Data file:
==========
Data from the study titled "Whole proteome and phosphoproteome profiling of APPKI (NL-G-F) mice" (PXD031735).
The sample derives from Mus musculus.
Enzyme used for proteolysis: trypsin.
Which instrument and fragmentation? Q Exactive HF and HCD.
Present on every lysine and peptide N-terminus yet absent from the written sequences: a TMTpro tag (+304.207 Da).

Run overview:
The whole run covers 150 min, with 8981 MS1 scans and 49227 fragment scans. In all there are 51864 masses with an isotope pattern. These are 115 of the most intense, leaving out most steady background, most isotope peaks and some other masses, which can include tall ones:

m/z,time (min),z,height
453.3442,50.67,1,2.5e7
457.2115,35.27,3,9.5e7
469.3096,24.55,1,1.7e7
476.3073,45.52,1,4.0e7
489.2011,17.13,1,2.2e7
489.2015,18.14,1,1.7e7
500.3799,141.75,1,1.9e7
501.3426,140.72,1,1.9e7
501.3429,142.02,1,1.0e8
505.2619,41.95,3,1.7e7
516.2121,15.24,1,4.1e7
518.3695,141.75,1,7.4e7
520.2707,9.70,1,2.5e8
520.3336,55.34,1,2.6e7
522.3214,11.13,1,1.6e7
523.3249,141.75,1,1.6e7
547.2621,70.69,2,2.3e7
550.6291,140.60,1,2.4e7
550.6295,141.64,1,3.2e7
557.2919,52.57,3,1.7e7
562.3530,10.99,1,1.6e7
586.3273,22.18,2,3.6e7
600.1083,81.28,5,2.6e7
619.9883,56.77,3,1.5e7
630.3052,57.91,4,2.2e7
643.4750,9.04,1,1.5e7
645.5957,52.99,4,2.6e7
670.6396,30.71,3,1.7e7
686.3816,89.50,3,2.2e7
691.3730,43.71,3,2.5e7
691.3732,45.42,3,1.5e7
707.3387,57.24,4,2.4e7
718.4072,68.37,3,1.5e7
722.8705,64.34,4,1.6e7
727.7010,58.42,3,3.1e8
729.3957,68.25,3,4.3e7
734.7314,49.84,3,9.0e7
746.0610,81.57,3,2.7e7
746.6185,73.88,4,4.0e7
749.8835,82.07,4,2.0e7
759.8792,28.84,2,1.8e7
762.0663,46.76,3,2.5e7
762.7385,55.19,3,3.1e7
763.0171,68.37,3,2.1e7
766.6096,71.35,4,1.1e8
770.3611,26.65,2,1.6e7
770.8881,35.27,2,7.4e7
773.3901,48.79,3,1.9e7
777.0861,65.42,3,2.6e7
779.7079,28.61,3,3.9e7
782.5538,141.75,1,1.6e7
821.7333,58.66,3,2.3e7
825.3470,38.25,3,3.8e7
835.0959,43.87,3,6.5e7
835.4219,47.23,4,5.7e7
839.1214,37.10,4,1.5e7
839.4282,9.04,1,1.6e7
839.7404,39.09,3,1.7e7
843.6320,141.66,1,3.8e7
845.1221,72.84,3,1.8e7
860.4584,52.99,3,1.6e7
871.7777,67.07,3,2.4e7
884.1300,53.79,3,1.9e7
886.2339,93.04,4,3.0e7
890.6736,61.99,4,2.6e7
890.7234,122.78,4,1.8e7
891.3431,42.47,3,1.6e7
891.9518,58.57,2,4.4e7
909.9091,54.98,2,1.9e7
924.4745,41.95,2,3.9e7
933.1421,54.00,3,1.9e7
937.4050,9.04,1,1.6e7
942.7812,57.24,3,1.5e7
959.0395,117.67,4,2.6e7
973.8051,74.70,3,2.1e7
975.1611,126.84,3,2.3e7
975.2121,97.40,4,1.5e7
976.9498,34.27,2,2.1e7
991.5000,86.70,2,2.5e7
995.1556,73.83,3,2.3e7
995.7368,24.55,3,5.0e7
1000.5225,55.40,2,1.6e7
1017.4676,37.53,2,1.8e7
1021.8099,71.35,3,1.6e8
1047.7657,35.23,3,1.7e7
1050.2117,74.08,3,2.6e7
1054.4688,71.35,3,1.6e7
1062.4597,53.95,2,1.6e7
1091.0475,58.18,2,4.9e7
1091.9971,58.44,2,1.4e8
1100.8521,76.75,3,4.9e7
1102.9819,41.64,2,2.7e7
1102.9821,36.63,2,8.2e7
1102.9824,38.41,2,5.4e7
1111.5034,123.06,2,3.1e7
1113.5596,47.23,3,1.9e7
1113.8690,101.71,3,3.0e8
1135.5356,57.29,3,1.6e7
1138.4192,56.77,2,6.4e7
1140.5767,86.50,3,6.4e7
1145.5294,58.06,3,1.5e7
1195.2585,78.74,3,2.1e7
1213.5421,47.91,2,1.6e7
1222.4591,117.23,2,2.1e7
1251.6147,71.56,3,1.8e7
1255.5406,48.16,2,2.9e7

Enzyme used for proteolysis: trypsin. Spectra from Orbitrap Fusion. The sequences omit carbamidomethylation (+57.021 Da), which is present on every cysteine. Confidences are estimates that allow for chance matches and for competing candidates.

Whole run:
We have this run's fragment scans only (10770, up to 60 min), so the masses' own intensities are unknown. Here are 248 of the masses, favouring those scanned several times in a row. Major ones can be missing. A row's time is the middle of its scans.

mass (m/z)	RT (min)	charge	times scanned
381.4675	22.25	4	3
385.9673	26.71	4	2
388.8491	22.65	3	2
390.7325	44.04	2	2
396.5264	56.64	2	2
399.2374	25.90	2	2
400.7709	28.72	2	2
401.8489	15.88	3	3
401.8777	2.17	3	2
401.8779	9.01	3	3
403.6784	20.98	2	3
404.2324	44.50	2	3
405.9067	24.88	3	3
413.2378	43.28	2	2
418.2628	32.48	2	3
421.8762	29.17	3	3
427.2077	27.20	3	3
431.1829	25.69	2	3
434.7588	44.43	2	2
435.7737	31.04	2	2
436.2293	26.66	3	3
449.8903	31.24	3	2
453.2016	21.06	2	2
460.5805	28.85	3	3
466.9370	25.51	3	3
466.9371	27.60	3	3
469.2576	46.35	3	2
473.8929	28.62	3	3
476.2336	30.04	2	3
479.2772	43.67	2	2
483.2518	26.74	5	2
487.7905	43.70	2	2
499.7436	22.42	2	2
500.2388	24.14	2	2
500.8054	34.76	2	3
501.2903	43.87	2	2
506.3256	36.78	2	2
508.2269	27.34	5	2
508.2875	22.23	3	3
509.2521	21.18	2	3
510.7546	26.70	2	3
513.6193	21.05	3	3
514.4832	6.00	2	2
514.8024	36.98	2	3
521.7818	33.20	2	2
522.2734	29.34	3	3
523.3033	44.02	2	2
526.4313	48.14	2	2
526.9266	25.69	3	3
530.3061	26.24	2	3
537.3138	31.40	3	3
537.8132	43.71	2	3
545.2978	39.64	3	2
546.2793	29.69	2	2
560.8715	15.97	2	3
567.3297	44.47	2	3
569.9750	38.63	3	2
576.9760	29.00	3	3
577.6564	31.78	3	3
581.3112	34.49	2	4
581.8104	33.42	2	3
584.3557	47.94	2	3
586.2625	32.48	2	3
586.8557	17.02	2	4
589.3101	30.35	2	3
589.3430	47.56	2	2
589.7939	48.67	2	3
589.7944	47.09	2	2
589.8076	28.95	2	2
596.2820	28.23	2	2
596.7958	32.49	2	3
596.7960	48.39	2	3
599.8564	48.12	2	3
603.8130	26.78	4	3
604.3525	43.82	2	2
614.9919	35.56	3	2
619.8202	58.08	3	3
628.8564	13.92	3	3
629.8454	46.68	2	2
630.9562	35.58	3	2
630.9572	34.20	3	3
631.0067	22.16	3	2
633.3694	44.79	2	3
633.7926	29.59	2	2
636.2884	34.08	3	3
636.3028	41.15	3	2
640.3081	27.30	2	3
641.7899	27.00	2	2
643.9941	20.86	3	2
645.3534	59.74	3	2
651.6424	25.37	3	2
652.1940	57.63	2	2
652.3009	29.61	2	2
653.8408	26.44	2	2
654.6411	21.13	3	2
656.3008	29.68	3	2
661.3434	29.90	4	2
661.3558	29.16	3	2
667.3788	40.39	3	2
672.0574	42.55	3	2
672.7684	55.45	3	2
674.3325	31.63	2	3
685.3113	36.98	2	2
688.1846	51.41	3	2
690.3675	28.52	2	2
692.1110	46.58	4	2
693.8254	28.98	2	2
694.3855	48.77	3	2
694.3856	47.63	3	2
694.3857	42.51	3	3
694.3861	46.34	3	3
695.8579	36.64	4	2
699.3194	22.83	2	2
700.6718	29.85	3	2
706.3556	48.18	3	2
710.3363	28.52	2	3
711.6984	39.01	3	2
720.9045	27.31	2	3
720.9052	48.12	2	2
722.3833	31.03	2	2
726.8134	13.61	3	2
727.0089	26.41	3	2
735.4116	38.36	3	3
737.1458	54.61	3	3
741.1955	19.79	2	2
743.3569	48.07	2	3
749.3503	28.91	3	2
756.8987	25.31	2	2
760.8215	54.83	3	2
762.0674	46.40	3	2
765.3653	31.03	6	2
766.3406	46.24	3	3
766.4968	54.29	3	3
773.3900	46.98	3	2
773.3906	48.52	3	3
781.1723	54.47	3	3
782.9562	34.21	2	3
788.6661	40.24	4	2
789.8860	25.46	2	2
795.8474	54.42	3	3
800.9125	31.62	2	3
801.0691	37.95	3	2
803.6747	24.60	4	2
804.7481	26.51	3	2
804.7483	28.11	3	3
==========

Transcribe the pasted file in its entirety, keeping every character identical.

Data from the study titled "Whole proteome and phosphoproteome profiling of APPKI (NL-G-F) mice" (PXD031735).
The sample derives from Mus musculus.
Enzyme used for proteolysis: trypsin.
Which instrument and fragmentation? Q Exactive HF and HCD.
Present on every lysine and peptide N-terminus yet absent from the written sequences: a TMTpro tag (+304.207 Da).

Run overview:
The whole run covers 150 min, with 8981 MS1 scans and 49227 fragment scans. In all there are 51864 masses with an isotope pattern. These are 115 of the most intense, leaving out most steady background, most isotope peaks and some other masses, which can include tall ones:

m/z,time (min),z,height
453.3442,50.67,1,2.5e7
457.2115,35.27,3,9.5e7
469.3096,24.55,1,1.7e7
476.3073,45.52,1,4.0e7
489.2011,17.13,1,2.2e7
489.2015,18.14,1,1.7e7
500.3799,141.75,1,1.9e7
501.3426,140.72,1,1.9e7
501.3429,142.02,1,1.0e8
505.2619,41.95,3,1.7e7
516.2121,15.24,1,4.1e7
518.3695,141.75,1,7.4e7
520.2707,9.70,1,2.5e8
520.3336,55.34,1,2.6e7
522.3214,11.13,1,1.6e7
523.3249,141.75,1,1.6e7
547.2621,70.69,2,2.3e7
550.6291,140.60,1,2.4e7
550.6295,141.64,1,3.2e7
557.2919,52.57,3,1.7e7
562.3530,10.99,1,1.6e7
586.3273,22.18,2,3.6e7
600.1083,81.28,5,2.6e7
619.9883,56.77,3,1.5e7
630.3052,57.91,4,2.2e7
643.4750,9.04,1,1.5e7
645.5957,52.99,4,2.6e7
670.6396,30.71,3,1.7e7
686.3816,89.50,3,2.2e7
691.3730,43.71,3,2.5e7
691.3732,45.42,3,1.5e7
707.3387,57.24,4,2.4e7
718.4072,68.37,3,1.5e7
722.8705,64.34,4,1.6e7
727.7010,58.42,3,3.1e8
729.3957,68.25,3,4.3e7
734.7314,49.84,3,9.0e7
746.0610,81.57,3,2.7e7
746.6185,73.88,4,4.0e7
749.8835,82.07,4,2.0e7
759.8792,28.84,2,1.8e7
762.0663,46.76,3,2.5e7
762.7385,55.19,3,3.1e7
763.0171,68.37,3,2.1e7
766.6096,71.35,4,1.1e8
770.3611,26.65,2,1.6e7
770.8881,35.27,2,7.4e7
773.3901,48.79,3,1.9e7
777.0861,65.42,3,2.6e7
779.7079,28.61,3,3.9e7
782.5538,141.75,1,1.6e7
821.7333,58.66,3,2.3e7
825.3470,38.25,3,3.8e7
835.0959,43.87,3,6.5e7
835.4219,47.23,4,5.7e7
839.1214,37.10,4,1.5e7
839.4282,9.04,1,1.6e7
839.7404,39.09,3,1.7e7
843.6320,141.66,1,3.8e7
845.1221,72.84,3,1.8e7
860.4584,52.99,3,1.6e7
871.7777,67.07,3,2.4e7
884.1300,53.79,3,1.9e7
886.2339,93.04,4,3.0e7
890.6736,61.99,4,2.6e7
890.7234,122.78,4,1.8e7
891.3431,42.47,3,1.6e7
891.9518,58.57,2,4.4e7
909.9091,54.98,2,1.9e7
924.4745,41.95,2,3.9e7
933.1421,54.00,3,1.9e7
937.4050,9.04,1,1.6e7
942.7812,57.24,3,1.5e7
959.0395,117.67,4,2.6e7
973.8051,74.70,3,2.1e7
975.1611,126.84,3,2.3e7
975.2121,97.40,4,1.5e7
976.9498,34.27,2,2.1e7
991.5000,86.70,2,2.5e7
995.1556,73.83,3,2.3e7
995.7368,24.55,3,5.0e7
1000.5225,55.40,2,1.6e7
1017.4676,37.53,2,1.8e7
1021.8099,71.35,3,1.6e8
1047.7657,35.23,3,1.7e7
1050.2117,74.08,3,2.6e7
1054.4688,71.35,3,1.6e7
1062.4597,53.95,2,1.6e7
1091.0475,58.18,2,4.9e7
1091.9971,58.44,2,1.4e8
1100.8521,76.75,3,4.9e7
1102.9819,41.64,2,2.7e7
1102.9821,36.63,2,8.2e7
1102.9824,38.41,2,5.4e7
1111.5034,123.06,2,3.1e7
1113.5596,47.23,3,1.9e7
1113.8690,101.71,3,3.0e8
1135.5356,57.29,3,1.6e7
1138.4192,56.77,2,6.4e7
1140.5767,86.50,3,6.4e7
1145.5294,58.06,3,1.5e7
1195.2585,78.74,3,2.1e7
1213.5421,47.91,2,1.6e7
1222.4591,117.23,2,2.1e7
1251.6147,71.56,3,1.8e7
1255.5406,48.16,2,2.9e7

Enzyme used for proteolysis: trypsin. Spectra from Orbitrap Fusion. The sequences omit carbamidomethylation (+57.021 Da), which is present on every cysteine. Confidences are estimates that allow for chance matches and for competing candidates.

Whole run:
We have this run's fragment scans only (10770, up to 60 min), so the masses' own intensities are unknown. Here are 248 of the masses, favouring those scanned several times in a row. Major ones can be missing. A row's time is the middle of its scans.

mass (m/z)	RT (min)	charge	times scanned
381.4675	22.25	4	3
385.9673	26.71	4	2
388.8491	22.65	3	2
390.7325	44.04	2	2
396.5264	56.64	2	2
399.2374	25.90	2	2
400.7709	28.72	2	2
401.8489	15.88	3	3
401.8777	2.17	3	2
401.8779	9.01	3	3
403.6784	20.98	2	3
404.2324	44.50	2	3
405.9067	24.88	3	3
413.2378	43.28	2	2
418.2628	32.48	2	3
421.8762	29.17	3	3
427.2077	27.20	3	3
431.1829	25.69	2	3
434.7588	44.43	2	2
435.7737	31.04	2	2
436.2293	26.66	3	3
449.8903	31.24	3	2
453.2016	21.06	2	2
460.5805	28.85	3	3
466.9370	25.51	3	3
466.9371	27.60	3	3
469.2576	46.35	3	2
473.8929	28.62	3	3
476.2336	30.04	2	3
479.2772	43.67	2	2
483.2518	26.74	5	2
487.7905	43.70	2	2
499.7436	22.42	2	2
500.2388	24.14	2	2
500.8054	34.76	2	3
501.2903	43.87	2	2
506.3256	36.78	2	2
508.2269	27.34	5	2
508.2875	22.23	3	3
509.2521	21.18	2	3
510.7546	26.70	2	3
513.6193	21.05	3	3
514.4832	6.00	2	2
514.8024	36.98	2	3
521.7818	33.20	2	2
522.2734	29.34	3	3
523.3033	44.02	2	2
526.4313	48.14	2	2
526.9266	25.69	3	3
530.3061	26.24	2	3
537.3138	31.40	3	3
537.8132	43.71	2	3
545.2978	39.64	3	2
546.2793	29.69	2	2
560.8715	15.97	2	3
567.3297	44.47	2	3
569.9750	38.63	3	2
576.9760	29.00	3	3
577.6564	31.78	3	3
581.3112	34.49	2	4
581.8104	33.42	2	3
584.3557	47.94	2	3
586.2625	32.48	2	3
586.8557	17.02	2	4
589.3101	30.35	2	3
589.3430	47.56	2	2
589.7939	48.67	2	3
589.7944	47.09	2	2
589.8076	28.95	2	2
596.2820	28.23	2	2
596.7958	32.49	2	3
596.7960	48.39	2	3
599.8564	48.12	2	3
603.8130	26.78	4	3
604.3525	43.82	2	2
614.9919	35.56	3	2
619.8202	58.08	3	3
628.8564	13.92	3	3
629.8454	46.68	2	2
630.9562	35.58	3	2
630.9572	34.20	3	3
631.0067	22.16	3	2
633.3694	44.79	2	3
633.7926	29.59	2	2
636.2884	34.08	3	3
636.3028	41.15	3	2
640.3081	27.30	2	3
641.7899	27.00	2	2
643.9941	20.86	3	2
645.3534	59.74	3	2
651.6424	25.37	3	2
652.1940	57.63	2	2
652.3009	29.61	2	2
653.8408	26.44	2	2
654.6411	21.13	3	2
656.3008	29.68	3	2
661.3434	29.90	4	2
661.3558	29.16	3	2
667.3788	40.39	3	2
672.0574	42.55	3	2
672.7684	55.45	3	2
674.3325	31.63	2	3
685.3113	36.98	2	2
688.1846	51.41	3	2
690.3675	28.52	2	2
692.1110	46.58	4	2
693.8254	28.98	2	2
694.3855	48.77	3	2
694.3856	47.63	3	2
694.3857	42.51	3	3
694.3861	46.34	3	3
695.8579	36.64	4	2
699.3194	22.83	2	2
700.6718	29.85	3	2
706.3556	48.18	3	2
710.3363	28.52	2	3
711.6984	39.01	3	2
720.9045	27.31	2	3
720.9052	48.12	2	2
722.3833	31.03	2	2
726.8134	13.61	3	2
727.0089	26.41	3	2
735.4116	38.36	3	3
737.1458	54.61	3	3
741.1955	19.79	2	2
743.3569	48.07	2	3
749.3503	28.91	3	2
756.8987	25.31	2	2
760.8215	54.83	3	2
762.0674	46.40	3	2
765.3653	31.03	6	2
766.3406	46.24	3	3
766.4968	54.29	3	3
773.3900	46.98	3	2
773.3906	48.52	3	3
781.1723	54.47	3	3
782.9562	34.21	2	3
788.6661	40.24	4	2
789.8860	25.46	2	2
795.8474	54.42	3	3
800.9125	31.62	2	3
801.0691	37.95	3	2
803.6747	24.60	4	2
804.7481	26.51	3	2
804.7483	28.11	3	3